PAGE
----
Basic FoundationsPOST

POSE or All you need to know to make a good pose

Hi everybody,
I wanted to write some articles about the different stages of workflow, until I realized that I had to talk about the cornerstone of animation first : The pose.
I was recently talking with one of my students who told me that most of the changes they asked him to make concerned his posing.

Here is a list of the different steps I carry out to create a clear and solid pose.

First of all, it is advisable to work from inside to outside of the character:
Before starting a pose, you must have a clear idea about what you are going to transmit (See CASTING & LAUNCH)
Message & Inner Thought : Ask yourself what the character should transmit and what he's thinking.
Characteristics & Personality : Know the character, his age, posture, attitude and personality.
Anatomy : Analyse his anatomy, his limitations, and which are his rigid and flexible parts, etc…
Mood : Ask yourself what is his emotional state.
Action : What is he doing or saying at this time.
Style : What kind of animation style is required.

Define on which part of the animation you are working on and ask yourself :
Kind of Pose : What kind of pose is it (Key pose, Anticipation, Reaction), what is its relationship with the others and how you are going to contrast them.
Arcs : If you are in the middle of a movement, define the arcs where the several parts of the body are going to pass.
Offset : According to its speed, which are parts are delayed.
Reversal : What parts flip and go from an S-shape to a C-shape and vice versa.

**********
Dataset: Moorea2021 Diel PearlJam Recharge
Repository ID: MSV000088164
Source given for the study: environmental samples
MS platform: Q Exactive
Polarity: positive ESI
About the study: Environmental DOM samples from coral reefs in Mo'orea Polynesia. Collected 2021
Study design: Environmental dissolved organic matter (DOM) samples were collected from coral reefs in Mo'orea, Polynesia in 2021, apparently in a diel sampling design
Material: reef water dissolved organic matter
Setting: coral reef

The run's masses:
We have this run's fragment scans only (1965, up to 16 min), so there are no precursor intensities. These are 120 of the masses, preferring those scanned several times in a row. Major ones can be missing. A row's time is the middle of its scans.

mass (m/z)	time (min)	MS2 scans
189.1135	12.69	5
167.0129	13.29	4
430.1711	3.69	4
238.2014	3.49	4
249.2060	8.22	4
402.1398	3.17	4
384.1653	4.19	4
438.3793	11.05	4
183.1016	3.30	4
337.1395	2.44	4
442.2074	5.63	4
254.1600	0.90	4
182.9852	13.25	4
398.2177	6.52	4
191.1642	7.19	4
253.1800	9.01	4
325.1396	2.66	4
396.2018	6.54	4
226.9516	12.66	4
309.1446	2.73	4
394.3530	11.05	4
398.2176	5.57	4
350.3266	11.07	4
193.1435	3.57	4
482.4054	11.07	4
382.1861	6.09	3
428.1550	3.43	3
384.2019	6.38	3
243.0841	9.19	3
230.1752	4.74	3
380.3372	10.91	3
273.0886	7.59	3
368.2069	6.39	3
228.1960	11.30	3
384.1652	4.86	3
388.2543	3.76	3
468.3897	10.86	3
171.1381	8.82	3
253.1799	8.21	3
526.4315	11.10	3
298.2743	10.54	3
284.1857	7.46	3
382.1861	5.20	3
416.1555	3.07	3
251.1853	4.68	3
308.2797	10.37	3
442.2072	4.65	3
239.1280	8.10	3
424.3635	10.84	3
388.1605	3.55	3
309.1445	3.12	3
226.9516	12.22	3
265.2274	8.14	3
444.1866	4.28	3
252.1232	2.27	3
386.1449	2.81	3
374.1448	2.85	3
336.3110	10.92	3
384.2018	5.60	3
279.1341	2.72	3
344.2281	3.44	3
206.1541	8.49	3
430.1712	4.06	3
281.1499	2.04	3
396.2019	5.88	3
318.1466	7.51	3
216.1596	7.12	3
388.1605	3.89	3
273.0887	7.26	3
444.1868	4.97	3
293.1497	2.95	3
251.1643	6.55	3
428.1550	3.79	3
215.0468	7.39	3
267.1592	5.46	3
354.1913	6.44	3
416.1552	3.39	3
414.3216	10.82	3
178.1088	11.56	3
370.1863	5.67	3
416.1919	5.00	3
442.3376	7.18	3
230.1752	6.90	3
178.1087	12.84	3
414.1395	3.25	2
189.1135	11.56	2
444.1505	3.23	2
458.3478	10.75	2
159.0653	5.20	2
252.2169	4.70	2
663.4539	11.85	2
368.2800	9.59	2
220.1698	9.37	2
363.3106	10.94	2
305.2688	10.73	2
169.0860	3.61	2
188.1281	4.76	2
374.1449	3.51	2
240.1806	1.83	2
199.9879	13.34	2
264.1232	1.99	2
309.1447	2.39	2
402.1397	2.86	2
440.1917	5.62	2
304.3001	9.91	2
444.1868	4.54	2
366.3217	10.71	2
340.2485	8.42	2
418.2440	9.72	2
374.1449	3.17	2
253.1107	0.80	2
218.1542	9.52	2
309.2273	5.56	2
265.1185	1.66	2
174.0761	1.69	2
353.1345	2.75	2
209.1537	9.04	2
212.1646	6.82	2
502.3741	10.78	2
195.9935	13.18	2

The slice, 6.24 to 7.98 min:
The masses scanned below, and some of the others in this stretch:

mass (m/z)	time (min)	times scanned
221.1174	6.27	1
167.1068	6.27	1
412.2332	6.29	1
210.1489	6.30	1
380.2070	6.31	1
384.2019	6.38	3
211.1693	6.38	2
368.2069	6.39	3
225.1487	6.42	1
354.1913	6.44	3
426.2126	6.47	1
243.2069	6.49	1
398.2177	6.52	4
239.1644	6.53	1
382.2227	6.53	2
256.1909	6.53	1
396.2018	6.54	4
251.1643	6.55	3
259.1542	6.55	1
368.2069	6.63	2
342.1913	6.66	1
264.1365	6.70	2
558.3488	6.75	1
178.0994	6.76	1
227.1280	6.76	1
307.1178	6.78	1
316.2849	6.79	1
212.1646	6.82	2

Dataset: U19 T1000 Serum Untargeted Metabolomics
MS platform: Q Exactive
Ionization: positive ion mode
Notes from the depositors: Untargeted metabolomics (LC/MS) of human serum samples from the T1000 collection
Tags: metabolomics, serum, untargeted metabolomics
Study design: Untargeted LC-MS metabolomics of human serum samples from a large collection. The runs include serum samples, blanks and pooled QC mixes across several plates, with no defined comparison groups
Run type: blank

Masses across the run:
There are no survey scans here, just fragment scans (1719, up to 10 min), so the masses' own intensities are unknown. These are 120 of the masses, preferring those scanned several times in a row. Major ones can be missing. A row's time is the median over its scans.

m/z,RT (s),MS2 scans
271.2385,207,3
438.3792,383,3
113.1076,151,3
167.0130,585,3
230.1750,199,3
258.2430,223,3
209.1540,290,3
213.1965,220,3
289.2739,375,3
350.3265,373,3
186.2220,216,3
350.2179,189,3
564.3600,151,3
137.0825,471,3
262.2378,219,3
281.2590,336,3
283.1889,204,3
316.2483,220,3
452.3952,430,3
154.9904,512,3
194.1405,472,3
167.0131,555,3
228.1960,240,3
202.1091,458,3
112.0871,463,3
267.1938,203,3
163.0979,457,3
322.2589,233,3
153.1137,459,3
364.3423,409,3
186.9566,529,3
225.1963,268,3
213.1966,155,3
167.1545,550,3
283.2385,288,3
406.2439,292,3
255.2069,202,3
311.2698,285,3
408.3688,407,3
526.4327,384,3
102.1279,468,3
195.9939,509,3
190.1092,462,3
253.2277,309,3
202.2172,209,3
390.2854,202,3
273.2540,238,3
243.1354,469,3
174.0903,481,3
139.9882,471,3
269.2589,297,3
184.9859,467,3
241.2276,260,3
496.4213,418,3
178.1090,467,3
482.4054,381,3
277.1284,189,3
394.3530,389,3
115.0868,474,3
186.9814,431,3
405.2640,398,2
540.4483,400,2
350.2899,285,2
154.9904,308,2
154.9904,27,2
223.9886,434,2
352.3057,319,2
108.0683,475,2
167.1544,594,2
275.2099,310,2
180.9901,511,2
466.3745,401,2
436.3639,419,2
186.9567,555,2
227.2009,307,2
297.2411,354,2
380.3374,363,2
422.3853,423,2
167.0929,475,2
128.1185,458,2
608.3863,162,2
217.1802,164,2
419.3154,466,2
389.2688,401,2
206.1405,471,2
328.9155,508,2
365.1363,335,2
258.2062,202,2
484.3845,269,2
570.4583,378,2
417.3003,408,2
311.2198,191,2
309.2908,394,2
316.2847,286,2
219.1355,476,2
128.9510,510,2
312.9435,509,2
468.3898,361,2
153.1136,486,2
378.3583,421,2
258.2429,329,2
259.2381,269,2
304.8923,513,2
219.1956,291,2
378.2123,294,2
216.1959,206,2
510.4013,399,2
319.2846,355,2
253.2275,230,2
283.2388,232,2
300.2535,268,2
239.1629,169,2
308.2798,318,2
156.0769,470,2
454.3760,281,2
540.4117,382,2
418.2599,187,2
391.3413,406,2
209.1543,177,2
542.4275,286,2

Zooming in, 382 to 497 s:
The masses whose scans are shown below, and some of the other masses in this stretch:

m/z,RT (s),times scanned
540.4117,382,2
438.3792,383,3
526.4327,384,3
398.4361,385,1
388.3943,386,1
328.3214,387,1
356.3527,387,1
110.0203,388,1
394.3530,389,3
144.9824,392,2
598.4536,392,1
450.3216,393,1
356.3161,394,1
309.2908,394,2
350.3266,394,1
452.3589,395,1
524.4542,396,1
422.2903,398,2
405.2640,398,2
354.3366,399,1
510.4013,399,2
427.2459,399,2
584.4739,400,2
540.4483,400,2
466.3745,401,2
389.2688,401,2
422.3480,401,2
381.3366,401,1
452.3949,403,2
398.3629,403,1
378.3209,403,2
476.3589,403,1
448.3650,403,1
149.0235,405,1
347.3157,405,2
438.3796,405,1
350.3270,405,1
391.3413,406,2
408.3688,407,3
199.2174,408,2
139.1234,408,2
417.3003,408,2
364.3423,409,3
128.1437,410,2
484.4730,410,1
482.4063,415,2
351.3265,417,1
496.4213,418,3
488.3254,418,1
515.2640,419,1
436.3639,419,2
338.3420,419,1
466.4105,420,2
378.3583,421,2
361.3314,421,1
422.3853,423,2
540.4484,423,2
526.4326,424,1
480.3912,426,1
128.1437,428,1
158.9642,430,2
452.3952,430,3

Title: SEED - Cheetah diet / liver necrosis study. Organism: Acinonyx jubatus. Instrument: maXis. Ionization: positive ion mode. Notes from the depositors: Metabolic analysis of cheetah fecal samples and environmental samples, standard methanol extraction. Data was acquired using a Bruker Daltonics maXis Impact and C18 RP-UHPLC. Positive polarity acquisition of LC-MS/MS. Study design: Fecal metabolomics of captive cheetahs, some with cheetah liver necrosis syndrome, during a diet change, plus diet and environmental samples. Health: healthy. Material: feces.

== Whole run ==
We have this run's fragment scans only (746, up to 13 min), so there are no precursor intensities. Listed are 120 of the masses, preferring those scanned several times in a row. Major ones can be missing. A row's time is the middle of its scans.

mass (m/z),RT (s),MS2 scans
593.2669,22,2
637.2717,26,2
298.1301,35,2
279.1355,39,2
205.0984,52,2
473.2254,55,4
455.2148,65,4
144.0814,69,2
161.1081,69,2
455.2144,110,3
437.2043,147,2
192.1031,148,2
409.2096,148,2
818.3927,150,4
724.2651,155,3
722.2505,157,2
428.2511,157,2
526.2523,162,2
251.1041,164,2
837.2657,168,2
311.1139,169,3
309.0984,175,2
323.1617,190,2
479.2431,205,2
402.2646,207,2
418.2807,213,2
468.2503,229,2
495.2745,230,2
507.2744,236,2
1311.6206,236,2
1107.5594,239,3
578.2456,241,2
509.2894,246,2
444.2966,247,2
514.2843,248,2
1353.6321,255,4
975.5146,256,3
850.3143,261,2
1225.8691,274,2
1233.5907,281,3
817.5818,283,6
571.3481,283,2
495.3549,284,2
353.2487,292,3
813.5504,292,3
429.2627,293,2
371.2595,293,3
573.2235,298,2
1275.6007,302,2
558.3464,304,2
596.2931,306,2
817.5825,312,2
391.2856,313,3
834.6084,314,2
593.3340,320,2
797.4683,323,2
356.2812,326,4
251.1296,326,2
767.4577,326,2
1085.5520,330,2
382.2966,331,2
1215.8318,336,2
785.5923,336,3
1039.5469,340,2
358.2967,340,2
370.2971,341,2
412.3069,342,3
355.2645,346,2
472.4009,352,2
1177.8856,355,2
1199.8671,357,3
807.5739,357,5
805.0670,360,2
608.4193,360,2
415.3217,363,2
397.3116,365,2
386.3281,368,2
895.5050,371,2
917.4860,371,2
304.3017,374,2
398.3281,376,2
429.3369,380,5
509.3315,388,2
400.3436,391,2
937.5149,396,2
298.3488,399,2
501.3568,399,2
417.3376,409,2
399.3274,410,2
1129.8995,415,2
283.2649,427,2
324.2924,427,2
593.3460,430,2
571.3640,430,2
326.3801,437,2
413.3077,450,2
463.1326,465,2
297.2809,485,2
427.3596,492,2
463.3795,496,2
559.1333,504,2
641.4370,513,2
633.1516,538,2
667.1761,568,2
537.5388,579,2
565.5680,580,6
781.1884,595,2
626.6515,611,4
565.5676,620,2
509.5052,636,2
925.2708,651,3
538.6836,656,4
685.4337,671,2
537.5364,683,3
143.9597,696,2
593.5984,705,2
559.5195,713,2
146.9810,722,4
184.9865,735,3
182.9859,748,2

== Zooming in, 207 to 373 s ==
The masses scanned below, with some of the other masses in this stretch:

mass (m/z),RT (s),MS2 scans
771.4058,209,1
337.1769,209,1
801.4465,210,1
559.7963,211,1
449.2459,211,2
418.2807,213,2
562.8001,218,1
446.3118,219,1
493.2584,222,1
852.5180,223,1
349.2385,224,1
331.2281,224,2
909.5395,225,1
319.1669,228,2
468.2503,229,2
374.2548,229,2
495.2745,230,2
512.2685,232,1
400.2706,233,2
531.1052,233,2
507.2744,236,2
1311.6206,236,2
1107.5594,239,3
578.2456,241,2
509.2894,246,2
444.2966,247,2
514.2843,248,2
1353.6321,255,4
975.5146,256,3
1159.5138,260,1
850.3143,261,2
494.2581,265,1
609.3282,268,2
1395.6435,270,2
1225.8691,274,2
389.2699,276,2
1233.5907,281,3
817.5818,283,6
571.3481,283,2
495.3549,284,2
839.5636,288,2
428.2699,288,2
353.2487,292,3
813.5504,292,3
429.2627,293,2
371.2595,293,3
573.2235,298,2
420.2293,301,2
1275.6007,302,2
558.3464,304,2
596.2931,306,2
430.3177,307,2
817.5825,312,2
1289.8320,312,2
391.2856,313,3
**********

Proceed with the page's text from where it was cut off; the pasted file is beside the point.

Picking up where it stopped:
Note : Once I have all this information, I usually do a little Thumbnail to capture the essence of the character.


Prepare the set and put the root of the character and the objects in the right place. (See TECHNICAL LAYOUT)
Perspective : Analyse the scenario and which is the perspective you are going to work in.
Character Setup : Prepare your character presets according to your taste and the needs of the shot.
Position : Put the character in place.
Character Direction : Turn the character towards where he is going to act.


Define the intention of the character through the pelvis and torso.
Power Center : Define where his energy comes from.
Force : Define which are the external and internal forces of the pose.
Line of Action : Draw a line passing through the body to define his attitude.


Refine the body dynamics, working on the position of the feet, legs, hip and shoulders.
Fulcrum : Place the supporting points.
Weight : Define the distribution of weight.
Balance : Put the character in balance.
Body Dynamics Angles : Adjust the angle of chest and shoulders in relation to the hips.
Note : If I want to be sure that my body dynamics works and avoid surprises in spline, I look at it on diferent views.


Direct the viewer's attention and define the focus, adjusting the body and arms.
Depth & Planes : Define which parts are going to be on different levels and highlight the depth.
Volume & Composition : Compose your picture according to the 2 thirds and the triangle rules and check if the pose is not cut on joints.
Shape & Lines : Work on the shapes to direct the viewer's eye.